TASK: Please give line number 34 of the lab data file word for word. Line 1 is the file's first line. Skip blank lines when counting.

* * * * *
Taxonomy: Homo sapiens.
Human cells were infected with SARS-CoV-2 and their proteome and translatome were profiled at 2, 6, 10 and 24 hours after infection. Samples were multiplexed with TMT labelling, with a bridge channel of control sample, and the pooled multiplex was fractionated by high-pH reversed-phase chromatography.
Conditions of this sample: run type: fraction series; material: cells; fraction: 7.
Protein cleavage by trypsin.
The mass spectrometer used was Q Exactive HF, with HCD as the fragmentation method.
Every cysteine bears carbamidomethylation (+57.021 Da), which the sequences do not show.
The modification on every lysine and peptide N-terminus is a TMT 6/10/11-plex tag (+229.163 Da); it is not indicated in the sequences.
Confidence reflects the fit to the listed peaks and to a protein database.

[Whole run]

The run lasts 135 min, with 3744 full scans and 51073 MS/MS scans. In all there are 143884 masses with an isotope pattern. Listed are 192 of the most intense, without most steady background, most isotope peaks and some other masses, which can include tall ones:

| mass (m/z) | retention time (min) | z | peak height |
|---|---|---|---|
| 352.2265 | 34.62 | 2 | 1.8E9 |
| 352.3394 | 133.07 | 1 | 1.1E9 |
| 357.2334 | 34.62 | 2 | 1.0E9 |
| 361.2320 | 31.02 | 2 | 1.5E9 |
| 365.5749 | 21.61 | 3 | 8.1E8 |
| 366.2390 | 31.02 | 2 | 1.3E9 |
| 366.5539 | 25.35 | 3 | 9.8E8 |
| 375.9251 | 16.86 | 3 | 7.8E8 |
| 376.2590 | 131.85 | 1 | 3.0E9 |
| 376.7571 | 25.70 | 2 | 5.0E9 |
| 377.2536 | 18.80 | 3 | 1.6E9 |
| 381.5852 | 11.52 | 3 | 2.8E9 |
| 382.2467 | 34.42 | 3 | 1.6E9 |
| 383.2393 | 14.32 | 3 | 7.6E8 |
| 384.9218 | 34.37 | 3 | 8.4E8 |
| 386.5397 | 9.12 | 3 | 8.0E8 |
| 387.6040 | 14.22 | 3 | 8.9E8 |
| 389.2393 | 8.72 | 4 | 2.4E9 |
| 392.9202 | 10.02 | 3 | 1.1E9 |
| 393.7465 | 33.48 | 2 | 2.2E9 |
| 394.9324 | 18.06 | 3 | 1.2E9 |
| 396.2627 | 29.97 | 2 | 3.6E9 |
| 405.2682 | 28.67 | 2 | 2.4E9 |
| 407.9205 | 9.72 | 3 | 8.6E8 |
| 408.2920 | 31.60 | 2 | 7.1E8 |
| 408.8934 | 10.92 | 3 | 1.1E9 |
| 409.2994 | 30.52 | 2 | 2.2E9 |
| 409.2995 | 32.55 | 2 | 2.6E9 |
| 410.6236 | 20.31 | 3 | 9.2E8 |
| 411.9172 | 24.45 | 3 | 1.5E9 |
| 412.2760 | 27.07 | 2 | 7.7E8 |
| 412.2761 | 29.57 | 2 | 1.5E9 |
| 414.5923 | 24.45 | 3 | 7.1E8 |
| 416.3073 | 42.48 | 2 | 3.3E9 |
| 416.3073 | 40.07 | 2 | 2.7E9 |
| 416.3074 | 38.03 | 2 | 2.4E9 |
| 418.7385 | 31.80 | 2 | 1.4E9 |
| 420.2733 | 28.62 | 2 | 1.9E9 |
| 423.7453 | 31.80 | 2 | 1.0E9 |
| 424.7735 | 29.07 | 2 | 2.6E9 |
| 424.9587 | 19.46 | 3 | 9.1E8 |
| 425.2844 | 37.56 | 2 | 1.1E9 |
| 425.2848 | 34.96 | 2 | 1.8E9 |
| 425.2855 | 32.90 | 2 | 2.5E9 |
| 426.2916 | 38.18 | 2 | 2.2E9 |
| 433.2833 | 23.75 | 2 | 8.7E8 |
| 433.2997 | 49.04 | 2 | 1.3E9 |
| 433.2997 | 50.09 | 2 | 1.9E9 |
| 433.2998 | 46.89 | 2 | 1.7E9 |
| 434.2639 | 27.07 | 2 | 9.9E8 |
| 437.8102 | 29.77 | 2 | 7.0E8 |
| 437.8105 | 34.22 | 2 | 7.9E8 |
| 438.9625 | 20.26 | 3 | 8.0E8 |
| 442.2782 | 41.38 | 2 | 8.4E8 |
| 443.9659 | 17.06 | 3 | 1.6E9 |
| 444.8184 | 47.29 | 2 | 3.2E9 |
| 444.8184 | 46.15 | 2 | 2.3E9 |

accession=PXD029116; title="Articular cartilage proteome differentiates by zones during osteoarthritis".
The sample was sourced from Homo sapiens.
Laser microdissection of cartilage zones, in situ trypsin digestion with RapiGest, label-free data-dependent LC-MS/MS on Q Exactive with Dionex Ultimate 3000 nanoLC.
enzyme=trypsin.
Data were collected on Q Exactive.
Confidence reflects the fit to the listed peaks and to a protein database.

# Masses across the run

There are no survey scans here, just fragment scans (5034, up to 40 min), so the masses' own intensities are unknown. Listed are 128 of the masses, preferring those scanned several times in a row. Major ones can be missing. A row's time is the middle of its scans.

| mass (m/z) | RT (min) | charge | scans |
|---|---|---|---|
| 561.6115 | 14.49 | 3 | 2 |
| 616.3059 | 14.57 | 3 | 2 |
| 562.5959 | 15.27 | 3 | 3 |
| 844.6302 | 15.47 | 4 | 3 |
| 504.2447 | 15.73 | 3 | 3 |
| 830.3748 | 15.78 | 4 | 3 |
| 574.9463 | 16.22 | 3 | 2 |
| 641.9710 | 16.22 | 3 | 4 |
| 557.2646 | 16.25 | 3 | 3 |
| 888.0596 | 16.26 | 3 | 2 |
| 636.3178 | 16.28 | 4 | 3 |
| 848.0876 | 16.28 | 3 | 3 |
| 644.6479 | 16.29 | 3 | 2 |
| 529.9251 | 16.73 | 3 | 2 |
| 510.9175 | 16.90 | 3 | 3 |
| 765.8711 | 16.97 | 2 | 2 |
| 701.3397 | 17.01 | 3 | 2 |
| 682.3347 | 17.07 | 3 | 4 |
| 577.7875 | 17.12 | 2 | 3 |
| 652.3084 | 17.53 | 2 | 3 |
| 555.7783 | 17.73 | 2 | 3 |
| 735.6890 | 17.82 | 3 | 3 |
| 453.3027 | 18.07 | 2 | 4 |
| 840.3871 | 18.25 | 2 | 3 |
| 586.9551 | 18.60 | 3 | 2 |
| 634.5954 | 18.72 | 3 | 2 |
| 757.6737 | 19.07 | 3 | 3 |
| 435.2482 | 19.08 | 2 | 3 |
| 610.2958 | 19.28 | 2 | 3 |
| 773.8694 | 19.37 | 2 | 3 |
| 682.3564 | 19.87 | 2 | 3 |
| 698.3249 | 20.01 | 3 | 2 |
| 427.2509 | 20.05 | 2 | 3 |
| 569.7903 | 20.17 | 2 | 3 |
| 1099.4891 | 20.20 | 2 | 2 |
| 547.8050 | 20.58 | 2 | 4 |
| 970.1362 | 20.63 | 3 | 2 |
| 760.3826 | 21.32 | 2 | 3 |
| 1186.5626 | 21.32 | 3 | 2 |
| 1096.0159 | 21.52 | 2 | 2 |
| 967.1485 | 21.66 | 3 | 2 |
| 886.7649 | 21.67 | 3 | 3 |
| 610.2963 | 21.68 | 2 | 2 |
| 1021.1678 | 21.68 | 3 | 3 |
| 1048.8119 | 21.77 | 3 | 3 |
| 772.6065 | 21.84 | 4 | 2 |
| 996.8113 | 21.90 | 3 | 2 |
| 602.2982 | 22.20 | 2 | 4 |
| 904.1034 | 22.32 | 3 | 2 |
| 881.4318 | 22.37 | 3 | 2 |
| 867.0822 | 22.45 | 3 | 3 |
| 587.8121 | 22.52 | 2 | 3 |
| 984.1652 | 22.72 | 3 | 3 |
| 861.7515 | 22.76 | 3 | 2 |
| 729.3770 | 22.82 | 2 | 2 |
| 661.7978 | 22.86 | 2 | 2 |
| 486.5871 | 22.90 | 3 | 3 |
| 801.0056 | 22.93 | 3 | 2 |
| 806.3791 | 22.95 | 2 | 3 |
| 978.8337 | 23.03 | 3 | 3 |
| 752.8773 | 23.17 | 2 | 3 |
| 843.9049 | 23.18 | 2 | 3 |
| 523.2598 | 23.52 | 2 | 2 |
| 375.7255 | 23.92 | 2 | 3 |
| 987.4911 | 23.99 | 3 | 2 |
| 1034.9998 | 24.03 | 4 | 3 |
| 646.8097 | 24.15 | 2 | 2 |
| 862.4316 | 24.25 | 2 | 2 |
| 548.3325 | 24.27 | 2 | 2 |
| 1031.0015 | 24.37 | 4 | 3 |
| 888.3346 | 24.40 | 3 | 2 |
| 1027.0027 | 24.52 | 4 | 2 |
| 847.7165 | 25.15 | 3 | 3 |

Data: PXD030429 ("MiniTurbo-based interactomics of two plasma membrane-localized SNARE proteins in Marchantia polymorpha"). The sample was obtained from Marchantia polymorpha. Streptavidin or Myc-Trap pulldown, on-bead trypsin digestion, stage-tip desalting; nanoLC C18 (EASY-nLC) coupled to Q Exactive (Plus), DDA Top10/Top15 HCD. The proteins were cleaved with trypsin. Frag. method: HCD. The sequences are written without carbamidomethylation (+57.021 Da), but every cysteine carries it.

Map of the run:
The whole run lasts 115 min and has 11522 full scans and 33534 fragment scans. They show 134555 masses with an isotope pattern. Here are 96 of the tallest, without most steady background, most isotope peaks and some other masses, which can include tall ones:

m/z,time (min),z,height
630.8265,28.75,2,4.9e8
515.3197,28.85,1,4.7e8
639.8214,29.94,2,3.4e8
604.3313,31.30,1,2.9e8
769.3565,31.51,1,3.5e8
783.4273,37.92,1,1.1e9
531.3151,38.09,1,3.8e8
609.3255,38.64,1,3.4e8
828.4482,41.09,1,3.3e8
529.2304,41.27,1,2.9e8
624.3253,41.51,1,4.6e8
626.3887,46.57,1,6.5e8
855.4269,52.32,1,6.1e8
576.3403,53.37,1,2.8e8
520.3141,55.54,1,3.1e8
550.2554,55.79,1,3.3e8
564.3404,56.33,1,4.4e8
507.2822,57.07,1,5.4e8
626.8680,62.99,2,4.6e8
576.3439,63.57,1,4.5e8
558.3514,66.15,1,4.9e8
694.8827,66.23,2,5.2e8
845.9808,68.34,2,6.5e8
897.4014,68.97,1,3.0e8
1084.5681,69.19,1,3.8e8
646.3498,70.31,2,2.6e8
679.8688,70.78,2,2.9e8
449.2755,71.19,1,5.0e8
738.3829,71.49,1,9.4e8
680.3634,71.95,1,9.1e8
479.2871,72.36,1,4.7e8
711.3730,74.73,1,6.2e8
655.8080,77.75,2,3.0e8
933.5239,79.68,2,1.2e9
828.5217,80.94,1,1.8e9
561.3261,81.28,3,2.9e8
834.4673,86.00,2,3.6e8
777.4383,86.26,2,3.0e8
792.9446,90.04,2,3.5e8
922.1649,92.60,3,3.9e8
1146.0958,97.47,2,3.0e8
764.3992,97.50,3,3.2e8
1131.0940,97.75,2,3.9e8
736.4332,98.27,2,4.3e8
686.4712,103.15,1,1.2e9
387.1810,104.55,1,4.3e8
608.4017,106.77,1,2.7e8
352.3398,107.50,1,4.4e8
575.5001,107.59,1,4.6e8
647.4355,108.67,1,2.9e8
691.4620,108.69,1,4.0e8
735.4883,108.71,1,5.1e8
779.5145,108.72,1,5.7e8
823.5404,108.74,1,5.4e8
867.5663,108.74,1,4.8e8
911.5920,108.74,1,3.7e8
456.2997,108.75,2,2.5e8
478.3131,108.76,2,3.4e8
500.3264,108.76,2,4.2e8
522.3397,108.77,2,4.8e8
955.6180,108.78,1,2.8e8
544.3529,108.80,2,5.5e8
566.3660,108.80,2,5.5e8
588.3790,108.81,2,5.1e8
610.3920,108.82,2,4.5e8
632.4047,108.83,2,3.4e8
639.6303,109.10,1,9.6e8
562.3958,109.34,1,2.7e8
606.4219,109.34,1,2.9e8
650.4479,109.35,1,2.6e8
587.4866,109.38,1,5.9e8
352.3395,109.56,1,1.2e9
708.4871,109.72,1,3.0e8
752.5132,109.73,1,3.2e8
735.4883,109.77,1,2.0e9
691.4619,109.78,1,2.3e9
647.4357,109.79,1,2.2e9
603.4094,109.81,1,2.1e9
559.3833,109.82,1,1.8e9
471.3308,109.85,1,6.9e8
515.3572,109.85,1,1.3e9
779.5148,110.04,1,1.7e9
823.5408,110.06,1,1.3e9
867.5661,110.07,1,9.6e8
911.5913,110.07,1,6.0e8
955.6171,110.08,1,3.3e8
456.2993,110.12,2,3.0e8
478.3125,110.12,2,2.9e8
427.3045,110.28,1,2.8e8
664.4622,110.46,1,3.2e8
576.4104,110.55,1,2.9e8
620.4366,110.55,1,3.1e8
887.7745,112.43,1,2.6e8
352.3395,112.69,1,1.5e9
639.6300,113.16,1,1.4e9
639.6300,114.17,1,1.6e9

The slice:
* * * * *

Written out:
| 396.2627 | 29.97 | 2 | 3.6E9 |